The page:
There is something very seriously wrong with our television media. Our private channels barring an odd one or two, appear to be oblivious of editorial sagacity in context of what to air and what not to say. This statement has nothing to do with freedom of journalism for I am a very ardent supporter of this notion. My comment is pinpointing the lack of wisdom in understanding the extent of damage that words, images and opinion can do in terms of national image and the prevailing security environment.

Talk shows are popular with viewers and fetch ratings, but our hosts lack the ability to satisfactorily conclude threads through tough follow up questions. This leaves the subject in limbo, providing the guests with an easy way out from issues. This state of limbo (read frustration) is exacerbated, when hosts fail to sum up the thread comprehensively.

Our news broadcasts have their failings. The news anchor gets a beeper from a reporter and then begins a series of questions that is to say the least, lacking finesse. It appears as if the news studio has a time slot that needs to be filled at all costs, even it involves repetitive and what is often irrelevant questioning. The newscasters often mispronounce words and the tickers running at the bottom of the screen are not checked for errors, which shows lack of research and background information related to both scripting and broadcasting news content.

Another trend that has erupted during the past few years is shows that feature reconstructions of crimes and violence. The effects of such shows (which continue with no letting up because they must be fetching good ratings) on young minds is a point that can best be commented upon by psychologists. My verdict on such programs is that they are liable to generate more negative than positive effects on the national psyche.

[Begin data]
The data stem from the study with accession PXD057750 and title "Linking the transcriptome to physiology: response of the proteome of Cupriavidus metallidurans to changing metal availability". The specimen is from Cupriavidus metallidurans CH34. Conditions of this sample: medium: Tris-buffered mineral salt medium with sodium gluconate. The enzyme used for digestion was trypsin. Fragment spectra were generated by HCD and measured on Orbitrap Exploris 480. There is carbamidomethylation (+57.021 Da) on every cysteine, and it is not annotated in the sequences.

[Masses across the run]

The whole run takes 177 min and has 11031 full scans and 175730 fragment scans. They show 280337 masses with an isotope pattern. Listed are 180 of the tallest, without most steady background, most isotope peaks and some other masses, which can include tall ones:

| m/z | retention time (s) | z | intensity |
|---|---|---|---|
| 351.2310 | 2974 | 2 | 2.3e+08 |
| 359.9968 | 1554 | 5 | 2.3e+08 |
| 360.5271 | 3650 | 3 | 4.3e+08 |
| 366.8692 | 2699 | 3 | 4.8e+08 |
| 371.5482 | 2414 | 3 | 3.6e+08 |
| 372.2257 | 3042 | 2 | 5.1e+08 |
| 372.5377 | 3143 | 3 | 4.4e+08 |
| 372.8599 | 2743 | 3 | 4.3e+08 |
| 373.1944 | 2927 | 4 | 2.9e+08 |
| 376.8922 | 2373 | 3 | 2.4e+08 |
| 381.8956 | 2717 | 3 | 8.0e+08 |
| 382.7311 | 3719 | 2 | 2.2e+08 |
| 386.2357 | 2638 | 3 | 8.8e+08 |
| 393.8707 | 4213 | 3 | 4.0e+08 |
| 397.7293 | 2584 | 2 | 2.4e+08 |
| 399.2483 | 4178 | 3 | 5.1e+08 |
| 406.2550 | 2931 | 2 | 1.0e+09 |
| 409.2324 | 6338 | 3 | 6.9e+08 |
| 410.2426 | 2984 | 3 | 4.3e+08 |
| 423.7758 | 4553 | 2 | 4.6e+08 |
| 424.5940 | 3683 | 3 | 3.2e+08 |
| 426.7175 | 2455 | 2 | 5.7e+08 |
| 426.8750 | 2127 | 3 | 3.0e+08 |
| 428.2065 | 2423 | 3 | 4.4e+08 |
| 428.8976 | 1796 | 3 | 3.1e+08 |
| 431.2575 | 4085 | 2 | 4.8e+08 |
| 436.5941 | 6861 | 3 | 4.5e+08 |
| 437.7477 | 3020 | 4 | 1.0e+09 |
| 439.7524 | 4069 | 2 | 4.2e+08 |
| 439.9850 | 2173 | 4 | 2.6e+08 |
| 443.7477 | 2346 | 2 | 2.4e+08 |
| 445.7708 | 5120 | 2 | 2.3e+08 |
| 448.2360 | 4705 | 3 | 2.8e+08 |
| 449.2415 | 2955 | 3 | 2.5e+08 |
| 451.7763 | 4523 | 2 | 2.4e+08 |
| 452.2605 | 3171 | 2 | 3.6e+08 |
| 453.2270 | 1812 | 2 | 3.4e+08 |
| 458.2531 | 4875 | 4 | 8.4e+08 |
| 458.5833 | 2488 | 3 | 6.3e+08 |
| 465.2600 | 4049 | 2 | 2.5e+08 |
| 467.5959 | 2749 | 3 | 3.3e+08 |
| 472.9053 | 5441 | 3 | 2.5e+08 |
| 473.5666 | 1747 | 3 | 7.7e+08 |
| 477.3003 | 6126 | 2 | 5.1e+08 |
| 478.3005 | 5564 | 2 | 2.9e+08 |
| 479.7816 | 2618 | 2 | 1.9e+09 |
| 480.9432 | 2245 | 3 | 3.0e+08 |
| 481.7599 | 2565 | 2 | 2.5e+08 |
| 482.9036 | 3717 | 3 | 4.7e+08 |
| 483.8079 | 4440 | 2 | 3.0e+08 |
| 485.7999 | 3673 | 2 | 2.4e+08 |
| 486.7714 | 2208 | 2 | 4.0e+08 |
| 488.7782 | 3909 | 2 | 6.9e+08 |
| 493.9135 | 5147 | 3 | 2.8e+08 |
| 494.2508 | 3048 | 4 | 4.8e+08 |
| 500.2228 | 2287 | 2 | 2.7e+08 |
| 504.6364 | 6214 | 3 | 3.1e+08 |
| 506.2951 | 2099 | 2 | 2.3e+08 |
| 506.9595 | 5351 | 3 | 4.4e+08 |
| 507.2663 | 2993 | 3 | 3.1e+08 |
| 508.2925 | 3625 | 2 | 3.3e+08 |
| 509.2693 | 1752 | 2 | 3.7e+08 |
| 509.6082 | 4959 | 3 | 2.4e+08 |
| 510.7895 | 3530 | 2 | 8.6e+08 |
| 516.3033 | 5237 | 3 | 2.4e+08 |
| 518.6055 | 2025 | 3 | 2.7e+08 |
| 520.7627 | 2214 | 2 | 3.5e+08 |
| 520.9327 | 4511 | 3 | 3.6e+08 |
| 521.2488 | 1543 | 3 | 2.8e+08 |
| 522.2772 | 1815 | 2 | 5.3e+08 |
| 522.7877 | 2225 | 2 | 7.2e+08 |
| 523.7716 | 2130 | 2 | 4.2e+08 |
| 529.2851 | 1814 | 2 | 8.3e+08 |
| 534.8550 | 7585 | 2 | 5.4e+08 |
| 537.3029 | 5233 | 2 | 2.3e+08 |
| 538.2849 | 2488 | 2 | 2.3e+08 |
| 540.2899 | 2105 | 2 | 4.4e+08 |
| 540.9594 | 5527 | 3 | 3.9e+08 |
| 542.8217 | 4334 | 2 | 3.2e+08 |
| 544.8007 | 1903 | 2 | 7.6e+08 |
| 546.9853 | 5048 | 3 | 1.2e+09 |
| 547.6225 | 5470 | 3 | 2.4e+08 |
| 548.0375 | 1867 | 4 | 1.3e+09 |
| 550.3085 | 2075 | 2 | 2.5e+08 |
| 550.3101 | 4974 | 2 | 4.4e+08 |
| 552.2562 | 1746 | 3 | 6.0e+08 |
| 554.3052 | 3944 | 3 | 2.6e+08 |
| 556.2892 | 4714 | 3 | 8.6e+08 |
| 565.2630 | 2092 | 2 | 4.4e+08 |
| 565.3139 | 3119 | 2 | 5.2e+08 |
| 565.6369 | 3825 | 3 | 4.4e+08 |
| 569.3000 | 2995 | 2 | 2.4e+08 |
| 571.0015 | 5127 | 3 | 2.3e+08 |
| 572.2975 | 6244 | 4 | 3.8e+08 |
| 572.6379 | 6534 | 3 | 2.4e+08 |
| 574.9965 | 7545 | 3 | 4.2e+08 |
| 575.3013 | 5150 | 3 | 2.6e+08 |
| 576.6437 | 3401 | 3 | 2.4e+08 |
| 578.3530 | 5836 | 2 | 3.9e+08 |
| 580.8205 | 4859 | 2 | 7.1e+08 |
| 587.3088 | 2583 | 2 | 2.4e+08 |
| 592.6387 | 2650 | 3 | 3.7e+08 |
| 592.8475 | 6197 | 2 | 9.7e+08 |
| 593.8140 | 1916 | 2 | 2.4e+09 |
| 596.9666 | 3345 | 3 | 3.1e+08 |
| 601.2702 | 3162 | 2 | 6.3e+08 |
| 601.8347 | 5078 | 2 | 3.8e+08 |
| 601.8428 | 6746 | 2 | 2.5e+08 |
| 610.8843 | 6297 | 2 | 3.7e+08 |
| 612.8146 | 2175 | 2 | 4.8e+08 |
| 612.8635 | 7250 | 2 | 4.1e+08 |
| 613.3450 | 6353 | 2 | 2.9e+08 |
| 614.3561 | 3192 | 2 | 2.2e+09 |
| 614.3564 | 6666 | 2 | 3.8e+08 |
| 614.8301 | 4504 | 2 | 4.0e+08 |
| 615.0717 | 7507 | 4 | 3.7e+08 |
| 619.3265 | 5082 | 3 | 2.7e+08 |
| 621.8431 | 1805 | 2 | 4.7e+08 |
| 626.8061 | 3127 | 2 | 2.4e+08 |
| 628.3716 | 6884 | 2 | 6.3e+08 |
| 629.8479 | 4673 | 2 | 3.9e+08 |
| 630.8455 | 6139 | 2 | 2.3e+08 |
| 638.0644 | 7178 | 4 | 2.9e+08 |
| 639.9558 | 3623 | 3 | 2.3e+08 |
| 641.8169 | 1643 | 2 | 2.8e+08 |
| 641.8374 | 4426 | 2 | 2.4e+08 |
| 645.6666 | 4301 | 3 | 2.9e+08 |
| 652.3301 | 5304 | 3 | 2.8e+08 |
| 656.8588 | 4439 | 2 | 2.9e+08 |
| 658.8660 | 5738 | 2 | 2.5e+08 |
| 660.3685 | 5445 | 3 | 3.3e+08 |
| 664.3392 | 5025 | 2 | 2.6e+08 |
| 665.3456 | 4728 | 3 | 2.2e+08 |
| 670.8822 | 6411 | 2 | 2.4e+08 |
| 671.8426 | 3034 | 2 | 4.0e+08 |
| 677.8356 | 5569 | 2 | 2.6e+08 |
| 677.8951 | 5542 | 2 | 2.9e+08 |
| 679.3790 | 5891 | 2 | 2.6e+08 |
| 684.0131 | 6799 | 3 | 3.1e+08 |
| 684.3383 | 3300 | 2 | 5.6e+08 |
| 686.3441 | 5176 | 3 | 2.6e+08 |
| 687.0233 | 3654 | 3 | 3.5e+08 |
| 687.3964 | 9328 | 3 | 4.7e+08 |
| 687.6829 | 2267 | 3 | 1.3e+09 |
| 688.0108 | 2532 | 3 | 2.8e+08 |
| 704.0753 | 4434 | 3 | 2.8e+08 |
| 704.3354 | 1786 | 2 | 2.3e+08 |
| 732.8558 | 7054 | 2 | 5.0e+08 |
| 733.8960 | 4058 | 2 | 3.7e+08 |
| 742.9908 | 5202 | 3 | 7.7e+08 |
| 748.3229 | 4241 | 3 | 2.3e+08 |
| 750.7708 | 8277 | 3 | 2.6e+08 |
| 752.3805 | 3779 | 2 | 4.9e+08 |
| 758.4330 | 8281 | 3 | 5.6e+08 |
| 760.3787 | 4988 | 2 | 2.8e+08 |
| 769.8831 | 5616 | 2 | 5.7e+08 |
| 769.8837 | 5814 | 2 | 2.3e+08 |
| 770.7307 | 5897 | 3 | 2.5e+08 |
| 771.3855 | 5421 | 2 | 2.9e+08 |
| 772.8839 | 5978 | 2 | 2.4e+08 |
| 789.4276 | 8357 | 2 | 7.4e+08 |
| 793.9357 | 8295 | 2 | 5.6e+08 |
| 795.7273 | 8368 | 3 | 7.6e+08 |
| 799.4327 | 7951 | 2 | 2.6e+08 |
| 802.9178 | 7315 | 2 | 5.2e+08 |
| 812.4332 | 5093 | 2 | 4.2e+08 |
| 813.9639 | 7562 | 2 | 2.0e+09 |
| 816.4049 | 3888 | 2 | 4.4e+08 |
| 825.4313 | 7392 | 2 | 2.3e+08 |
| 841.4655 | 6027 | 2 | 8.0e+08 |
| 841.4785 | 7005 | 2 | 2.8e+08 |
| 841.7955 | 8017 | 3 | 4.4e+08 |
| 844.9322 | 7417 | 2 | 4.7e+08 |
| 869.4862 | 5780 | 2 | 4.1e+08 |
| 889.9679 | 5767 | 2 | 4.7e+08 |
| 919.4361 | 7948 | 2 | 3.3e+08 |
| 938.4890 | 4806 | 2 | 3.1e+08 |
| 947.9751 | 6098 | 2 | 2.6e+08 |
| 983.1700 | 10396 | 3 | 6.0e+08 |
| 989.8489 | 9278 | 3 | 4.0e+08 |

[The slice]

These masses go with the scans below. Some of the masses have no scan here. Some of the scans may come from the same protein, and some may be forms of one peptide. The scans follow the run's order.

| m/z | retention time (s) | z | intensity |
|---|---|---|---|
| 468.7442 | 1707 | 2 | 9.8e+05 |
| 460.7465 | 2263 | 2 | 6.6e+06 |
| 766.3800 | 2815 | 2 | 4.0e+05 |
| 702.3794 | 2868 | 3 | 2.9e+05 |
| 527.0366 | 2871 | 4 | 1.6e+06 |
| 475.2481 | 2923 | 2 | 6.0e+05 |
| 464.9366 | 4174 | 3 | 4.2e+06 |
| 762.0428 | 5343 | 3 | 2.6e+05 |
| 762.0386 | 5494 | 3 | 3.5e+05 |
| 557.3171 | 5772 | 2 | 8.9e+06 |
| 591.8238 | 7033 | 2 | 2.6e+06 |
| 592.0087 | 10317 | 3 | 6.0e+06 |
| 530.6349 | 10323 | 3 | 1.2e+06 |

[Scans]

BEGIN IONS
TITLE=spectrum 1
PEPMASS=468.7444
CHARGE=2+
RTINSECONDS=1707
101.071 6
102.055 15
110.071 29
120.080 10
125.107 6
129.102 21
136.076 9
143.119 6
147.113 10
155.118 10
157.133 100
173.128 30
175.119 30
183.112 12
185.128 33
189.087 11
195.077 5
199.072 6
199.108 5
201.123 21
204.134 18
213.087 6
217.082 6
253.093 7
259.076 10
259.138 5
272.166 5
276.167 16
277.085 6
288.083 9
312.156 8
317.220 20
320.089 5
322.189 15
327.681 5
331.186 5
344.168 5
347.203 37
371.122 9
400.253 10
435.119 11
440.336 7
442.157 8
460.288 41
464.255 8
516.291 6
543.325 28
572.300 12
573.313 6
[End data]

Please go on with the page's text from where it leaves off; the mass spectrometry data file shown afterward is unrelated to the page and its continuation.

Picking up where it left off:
Some experts say that a nation’s mood is reflected through media trends – even in the entertainment category. Perhaps that is the reason why a vast majority of serialized plays on our television channels are tear jerkers, full of social intrigues and even morbid. There is however a counter expert view, one that has my support. This is that when nations are faced with serious problems directly effecting national morale, then it is critically necessary to raise that morale through carefully designed software (a media term for content) to infuse courage, renew energy and create the ability to laugh at adversity. Perhaps it is time that media channel owners begin administering this medicine to the people of Pakistan. I must however laud the contribution of radio, particularly the FM Radio industry, whose upbeat sound and rhythm does what television should be doing.

We have in the last couple of years witnessed the rise of social media platforms as very potent force multipliers and perception makers. The reasons for this is simple – these platforms are readily accessible on mobile phones and used extensively by the dynamic social age group between fourteen to forty years. Proliferation of information on this network is unbelievably rapid as is the response. It is therefore being used extensively to create pressure groups and for lobbying purposes. The flip side of this form of media is its misuse, dictating the need for incorporating ethical use of social media platforms in school curriculums.

The bottom line of this week’s piece is that media in Pakistan needs to learn from how this important ‘pillar of state’ is functioning in successful states, to further national interest and lay the foundations of an ethical society. Media owners need to understand that the powerful tool in their hands is not only about generating revenue, but has a more critical and important function to perform, which is nation-building. For the stronger we are as a nation, the harder it will be to destroy or damage us.

The writer is a freelance columnist.